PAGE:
Sports corruption, though not a new problem, has been an ever-increasing source of concern and attention in both the sporting world and the anticorruption community. In the United States, much of the attention regarding this issue has focused on corruption scandals in the most popular U.S. sports, such as college football, college basketball, and professional basketball. But other less high-profile sports may be even more at risk of corruption. Indeed, in surveying the landscape of sports in America, the league that stands out as very high-risk for corruption is Major League Soccer (MLS).
This may seem surprising. Although soccer is considered to be the most corrupt sport in the world, there have not, to my knowledge, been any reports of significant corruption in MLS to date. Indeed, back in 2015 MLS commissioner Don Garber declared that MLS is “one hundred thousand percent” clean. But just because corruption hasn’t (yet) been uncovered doesn’t mean it isn’t there, or that it won’t arise in the future. My concerns for corruption in the MLS arises from my observation that MLS has several of the risk factors that investigations of sports corruption in other contexts have identified. Three such risk factors in particular stand out:
- First, organized crime groups often target athletes who are paid relatively little, as they are more susceptible to bribery. MLS pays players relatively low wages when compared to other professional sports (the minimum salary for MLS players in 2019 was $56,250, while their median salary was $175,285).
- Second, because corruption in high-profile sports get more press coverage, organized crime groups often prefer to target low profile sports that don’t receive as much attention. Despite soccer’s international popularity – and increasing popularity in the U.S. – MLS sporting events receive limited public interest and media coverage.
- Third, in addition to bribing individual players or officials to fix certain matches, more sophisticated organized crime groups sometimes engage in a more aggressive strategy to corrupt sports by getting a controlling ownership interest in a sports franchise. (By owning or indirectly controlling a club, organized crime groups have an easier time fixing matches by recruiting and transferring-in key players, such as goalkeepers and defenders, willing to help the crime syndicate fix matches.) The criminal groups that adopt this strategy typically target financially burdened teams. And most MLS teams are indeed financially burdened. (On the other hand, the MLS’s single entity structure—in which the league owns the contracts of all MLS players—does cut against this risk by making it more difficult for crime syndicates to acquire players for betting-related purposes.)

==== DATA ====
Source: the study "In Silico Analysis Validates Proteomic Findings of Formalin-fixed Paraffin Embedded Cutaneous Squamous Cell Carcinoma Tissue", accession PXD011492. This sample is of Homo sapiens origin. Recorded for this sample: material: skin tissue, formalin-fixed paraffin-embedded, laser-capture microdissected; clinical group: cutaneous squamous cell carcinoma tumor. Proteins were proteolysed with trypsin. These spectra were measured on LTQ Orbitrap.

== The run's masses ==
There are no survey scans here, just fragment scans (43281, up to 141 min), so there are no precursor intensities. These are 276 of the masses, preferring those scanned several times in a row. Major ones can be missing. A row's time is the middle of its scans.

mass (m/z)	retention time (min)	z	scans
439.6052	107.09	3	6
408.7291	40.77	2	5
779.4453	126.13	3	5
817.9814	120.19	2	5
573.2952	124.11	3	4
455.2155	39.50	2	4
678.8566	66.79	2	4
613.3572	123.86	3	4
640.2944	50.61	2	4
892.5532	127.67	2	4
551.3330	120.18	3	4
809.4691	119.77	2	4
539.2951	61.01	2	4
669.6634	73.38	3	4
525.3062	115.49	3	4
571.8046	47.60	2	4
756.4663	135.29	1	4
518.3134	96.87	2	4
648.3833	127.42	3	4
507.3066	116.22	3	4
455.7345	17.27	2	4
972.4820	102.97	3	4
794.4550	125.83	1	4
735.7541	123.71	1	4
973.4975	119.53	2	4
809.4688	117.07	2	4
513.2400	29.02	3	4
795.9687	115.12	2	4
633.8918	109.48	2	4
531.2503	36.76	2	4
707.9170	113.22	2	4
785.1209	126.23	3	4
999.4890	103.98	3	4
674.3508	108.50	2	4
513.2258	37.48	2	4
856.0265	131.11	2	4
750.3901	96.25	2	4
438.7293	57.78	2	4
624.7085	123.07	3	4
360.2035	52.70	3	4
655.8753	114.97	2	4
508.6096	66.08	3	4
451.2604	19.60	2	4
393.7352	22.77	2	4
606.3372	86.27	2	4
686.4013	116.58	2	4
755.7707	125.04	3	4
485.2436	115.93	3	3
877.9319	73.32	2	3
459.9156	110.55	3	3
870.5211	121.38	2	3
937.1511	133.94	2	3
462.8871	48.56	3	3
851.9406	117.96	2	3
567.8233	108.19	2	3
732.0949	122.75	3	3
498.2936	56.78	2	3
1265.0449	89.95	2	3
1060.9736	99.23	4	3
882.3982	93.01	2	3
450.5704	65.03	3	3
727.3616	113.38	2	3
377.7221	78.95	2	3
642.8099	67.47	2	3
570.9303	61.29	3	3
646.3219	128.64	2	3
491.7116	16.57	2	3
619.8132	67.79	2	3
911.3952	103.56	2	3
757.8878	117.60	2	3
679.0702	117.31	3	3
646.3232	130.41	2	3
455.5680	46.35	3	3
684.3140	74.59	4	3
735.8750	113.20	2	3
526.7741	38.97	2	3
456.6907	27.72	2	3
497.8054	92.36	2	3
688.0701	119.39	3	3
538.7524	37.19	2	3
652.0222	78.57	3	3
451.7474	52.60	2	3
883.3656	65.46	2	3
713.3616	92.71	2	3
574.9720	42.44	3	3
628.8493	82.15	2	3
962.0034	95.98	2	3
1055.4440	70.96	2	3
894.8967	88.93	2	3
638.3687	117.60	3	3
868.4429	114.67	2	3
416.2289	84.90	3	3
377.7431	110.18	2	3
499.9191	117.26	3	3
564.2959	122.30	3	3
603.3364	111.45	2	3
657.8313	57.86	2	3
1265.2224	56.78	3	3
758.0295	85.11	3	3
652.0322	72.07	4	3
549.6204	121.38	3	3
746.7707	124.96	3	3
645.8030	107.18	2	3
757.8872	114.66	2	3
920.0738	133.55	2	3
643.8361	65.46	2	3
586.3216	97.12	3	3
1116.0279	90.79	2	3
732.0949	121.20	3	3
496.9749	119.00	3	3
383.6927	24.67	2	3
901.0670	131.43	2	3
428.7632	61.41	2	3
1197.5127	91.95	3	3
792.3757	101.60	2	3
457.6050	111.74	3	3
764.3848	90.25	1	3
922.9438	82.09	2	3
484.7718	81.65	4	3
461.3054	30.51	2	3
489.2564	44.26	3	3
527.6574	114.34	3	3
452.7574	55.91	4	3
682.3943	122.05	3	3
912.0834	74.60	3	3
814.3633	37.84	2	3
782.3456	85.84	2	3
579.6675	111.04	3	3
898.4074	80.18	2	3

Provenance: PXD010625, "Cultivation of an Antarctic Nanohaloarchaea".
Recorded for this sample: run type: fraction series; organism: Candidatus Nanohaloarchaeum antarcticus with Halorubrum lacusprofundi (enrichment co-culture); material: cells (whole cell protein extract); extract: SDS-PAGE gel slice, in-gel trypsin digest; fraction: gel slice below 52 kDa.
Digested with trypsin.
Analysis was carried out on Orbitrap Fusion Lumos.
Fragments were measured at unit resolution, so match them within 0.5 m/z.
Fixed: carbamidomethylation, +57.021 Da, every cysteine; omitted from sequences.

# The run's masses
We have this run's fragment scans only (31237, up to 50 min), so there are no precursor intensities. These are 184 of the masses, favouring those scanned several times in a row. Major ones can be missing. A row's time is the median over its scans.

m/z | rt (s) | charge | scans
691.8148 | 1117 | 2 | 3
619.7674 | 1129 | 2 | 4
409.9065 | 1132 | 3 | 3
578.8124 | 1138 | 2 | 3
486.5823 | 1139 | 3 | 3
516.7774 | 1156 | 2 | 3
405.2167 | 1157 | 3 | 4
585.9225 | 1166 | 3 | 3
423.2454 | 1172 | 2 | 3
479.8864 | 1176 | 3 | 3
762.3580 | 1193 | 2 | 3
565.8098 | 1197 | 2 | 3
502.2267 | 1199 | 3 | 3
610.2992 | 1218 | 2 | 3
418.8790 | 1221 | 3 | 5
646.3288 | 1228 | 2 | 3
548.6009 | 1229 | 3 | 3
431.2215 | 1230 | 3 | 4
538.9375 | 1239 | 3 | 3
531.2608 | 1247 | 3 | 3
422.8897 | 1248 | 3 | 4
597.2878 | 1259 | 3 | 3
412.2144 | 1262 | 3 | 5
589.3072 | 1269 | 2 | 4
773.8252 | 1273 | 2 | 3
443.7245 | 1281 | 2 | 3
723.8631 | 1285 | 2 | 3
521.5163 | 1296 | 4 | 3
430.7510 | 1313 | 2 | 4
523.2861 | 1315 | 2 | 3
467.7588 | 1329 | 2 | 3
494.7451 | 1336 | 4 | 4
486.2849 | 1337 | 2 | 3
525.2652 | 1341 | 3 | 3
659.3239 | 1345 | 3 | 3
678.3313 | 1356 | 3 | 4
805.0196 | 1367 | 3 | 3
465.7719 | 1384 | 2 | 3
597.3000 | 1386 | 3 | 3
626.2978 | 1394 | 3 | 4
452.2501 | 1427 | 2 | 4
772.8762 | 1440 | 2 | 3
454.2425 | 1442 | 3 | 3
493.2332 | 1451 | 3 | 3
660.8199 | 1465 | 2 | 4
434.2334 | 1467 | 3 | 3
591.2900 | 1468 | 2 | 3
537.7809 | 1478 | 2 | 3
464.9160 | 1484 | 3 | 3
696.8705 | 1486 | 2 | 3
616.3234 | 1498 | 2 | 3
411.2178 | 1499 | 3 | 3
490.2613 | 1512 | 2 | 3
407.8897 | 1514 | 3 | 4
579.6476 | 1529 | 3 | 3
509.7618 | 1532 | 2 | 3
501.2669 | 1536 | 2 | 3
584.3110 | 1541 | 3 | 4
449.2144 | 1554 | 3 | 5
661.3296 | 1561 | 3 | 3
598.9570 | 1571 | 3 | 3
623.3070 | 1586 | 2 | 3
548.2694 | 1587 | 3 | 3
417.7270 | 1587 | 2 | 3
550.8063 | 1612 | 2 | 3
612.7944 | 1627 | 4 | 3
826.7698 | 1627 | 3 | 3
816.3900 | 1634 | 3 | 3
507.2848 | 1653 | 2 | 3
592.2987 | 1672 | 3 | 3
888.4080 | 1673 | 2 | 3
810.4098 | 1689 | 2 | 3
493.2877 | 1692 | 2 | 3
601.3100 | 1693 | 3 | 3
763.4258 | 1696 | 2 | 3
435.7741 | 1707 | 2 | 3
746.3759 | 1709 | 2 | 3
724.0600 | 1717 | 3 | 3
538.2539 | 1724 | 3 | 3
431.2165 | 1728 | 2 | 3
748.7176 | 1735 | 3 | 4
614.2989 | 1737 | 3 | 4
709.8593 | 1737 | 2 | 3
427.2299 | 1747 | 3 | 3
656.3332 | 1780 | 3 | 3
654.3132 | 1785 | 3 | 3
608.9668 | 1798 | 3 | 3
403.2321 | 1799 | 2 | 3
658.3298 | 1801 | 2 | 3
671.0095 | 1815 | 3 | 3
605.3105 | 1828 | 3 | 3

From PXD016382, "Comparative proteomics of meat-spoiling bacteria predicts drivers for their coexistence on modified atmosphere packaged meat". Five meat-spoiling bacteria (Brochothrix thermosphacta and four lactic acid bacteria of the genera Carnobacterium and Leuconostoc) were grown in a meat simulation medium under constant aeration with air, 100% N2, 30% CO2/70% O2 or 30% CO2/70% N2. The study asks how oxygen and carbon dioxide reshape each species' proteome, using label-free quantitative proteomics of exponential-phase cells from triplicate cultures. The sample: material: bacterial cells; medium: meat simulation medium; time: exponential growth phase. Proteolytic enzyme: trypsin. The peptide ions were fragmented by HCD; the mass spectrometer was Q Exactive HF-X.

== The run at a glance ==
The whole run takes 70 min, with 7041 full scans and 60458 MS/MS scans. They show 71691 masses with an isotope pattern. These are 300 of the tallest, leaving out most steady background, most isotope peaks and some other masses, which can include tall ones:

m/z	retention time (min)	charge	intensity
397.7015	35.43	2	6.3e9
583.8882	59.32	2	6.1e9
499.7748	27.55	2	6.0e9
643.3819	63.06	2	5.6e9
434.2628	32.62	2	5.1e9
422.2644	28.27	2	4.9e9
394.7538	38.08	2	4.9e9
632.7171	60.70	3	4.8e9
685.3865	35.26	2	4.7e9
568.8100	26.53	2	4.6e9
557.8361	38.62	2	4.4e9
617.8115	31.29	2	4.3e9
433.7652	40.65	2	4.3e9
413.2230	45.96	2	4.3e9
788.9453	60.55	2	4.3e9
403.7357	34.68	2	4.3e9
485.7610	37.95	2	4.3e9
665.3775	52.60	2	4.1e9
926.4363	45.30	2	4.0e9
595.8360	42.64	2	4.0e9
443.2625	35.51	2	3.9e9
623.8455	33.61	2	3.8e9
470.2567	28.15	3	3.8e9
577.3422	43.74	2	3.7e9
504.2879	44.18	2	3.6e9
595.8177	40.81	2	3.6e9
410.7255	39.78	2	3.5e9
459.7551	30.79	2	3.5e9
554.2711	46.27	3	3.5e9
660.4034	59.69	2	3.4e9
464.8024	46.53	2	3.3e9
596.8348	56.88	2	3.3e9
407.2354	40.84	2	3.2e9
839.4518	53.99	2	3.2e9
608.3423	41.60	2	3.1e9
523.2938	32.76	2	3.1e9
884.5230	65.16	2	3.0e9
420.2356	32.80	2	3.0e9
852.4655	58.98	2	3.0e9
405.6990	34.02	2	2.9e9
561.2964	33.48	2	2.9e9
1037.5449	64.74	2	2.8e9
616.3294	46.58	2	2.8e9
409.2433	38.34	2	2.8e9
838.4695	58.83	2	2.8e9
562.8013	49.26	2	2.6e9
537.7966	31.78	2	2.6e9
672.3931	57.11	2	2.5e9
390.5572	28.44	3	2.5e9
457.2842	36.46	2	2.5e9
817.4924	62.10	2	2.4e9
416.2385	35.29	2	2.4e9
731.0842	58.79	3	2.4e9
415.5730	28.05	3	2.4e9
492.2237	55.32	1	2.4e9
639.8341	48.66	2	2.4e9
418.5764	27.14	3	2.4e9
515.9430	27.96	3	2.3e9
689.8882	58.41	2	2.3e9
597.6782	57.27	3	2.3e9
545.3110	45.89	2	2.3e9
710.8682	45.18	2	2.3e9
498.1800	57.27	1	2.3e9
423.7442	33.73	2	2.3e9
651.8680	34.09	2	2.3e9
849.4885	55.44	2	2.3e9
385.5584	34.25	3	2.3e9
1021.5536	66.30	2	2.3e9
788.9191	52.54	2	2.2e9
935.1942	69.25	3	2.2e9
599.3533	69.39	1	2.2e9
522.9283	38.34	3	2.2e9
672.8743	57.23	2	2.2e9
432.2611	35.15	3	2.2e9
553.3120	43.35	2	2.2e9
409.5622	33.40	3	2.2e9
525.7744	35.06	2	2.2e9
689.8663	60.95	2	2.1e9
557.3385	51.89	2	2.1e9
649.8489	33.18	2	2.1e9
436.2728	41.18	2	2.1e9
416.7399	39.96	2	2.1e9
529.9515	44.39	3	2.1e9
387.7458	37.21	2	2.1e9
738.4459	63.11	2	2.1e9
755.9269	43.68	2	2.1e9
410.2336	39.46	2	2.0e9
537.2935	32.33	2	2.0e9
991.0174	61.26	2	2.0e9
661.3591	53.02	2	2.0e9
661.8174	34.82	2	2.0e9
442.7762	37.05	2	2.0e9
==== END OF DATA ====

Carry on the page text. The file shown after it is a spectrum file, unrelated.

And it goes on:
These risk factors are compounded by the fact that an increasing number of U.S. states are making a push to legalize sports betting, and more widespread betting on MLS will substantially exacerbate the corruption risks. It is therefore important that MLS take and publicize proactive measures to protect the integrity of soccer in the U.S.
For one thing, the MLS should put in place a betting monitoring system to detect unusual betting patterns for MLS tournaments. (The MLS wouldn’t need to build such a system from scratch, as commercial monitoring systems already exist, and the MLS can also use its partnerships with sports betting companies to insist that those companies supply critical information regarding their customers’ betting activities.) Additionally, the MLS should create a detailed decision-making framework that specifies the appropriate course of action when a report on suspicious betting activity is received. The MLS should also enact a policy that prohibits MLS personnel from placing bets on MLS games, and also prohibits personnel from disclosing confidential information regarding any player or team to any third-party. This suggestion seems obvious, but the MLS has not made public whether its players and employees are subject to such rules. The MLS should also set create a framework to investigate the acquisition of key international players who are not covered by the league’s usual player acquisition rules, in order to identify potential red flags suggesting that a player may be involved in corrupt activities such as match-fixing.
Given the substantial presence of organized crime groups in European and Asian soccer, it is only a matter of time before the United states experiences a similar phenomenon, especially in light of the risk factors highlighted above. The MLS must implement the appropriate regulations and procedures to address this risk, rather than allowing it to fester. And MLS must do a much better job in publicizing the policies and procedures that it has in place.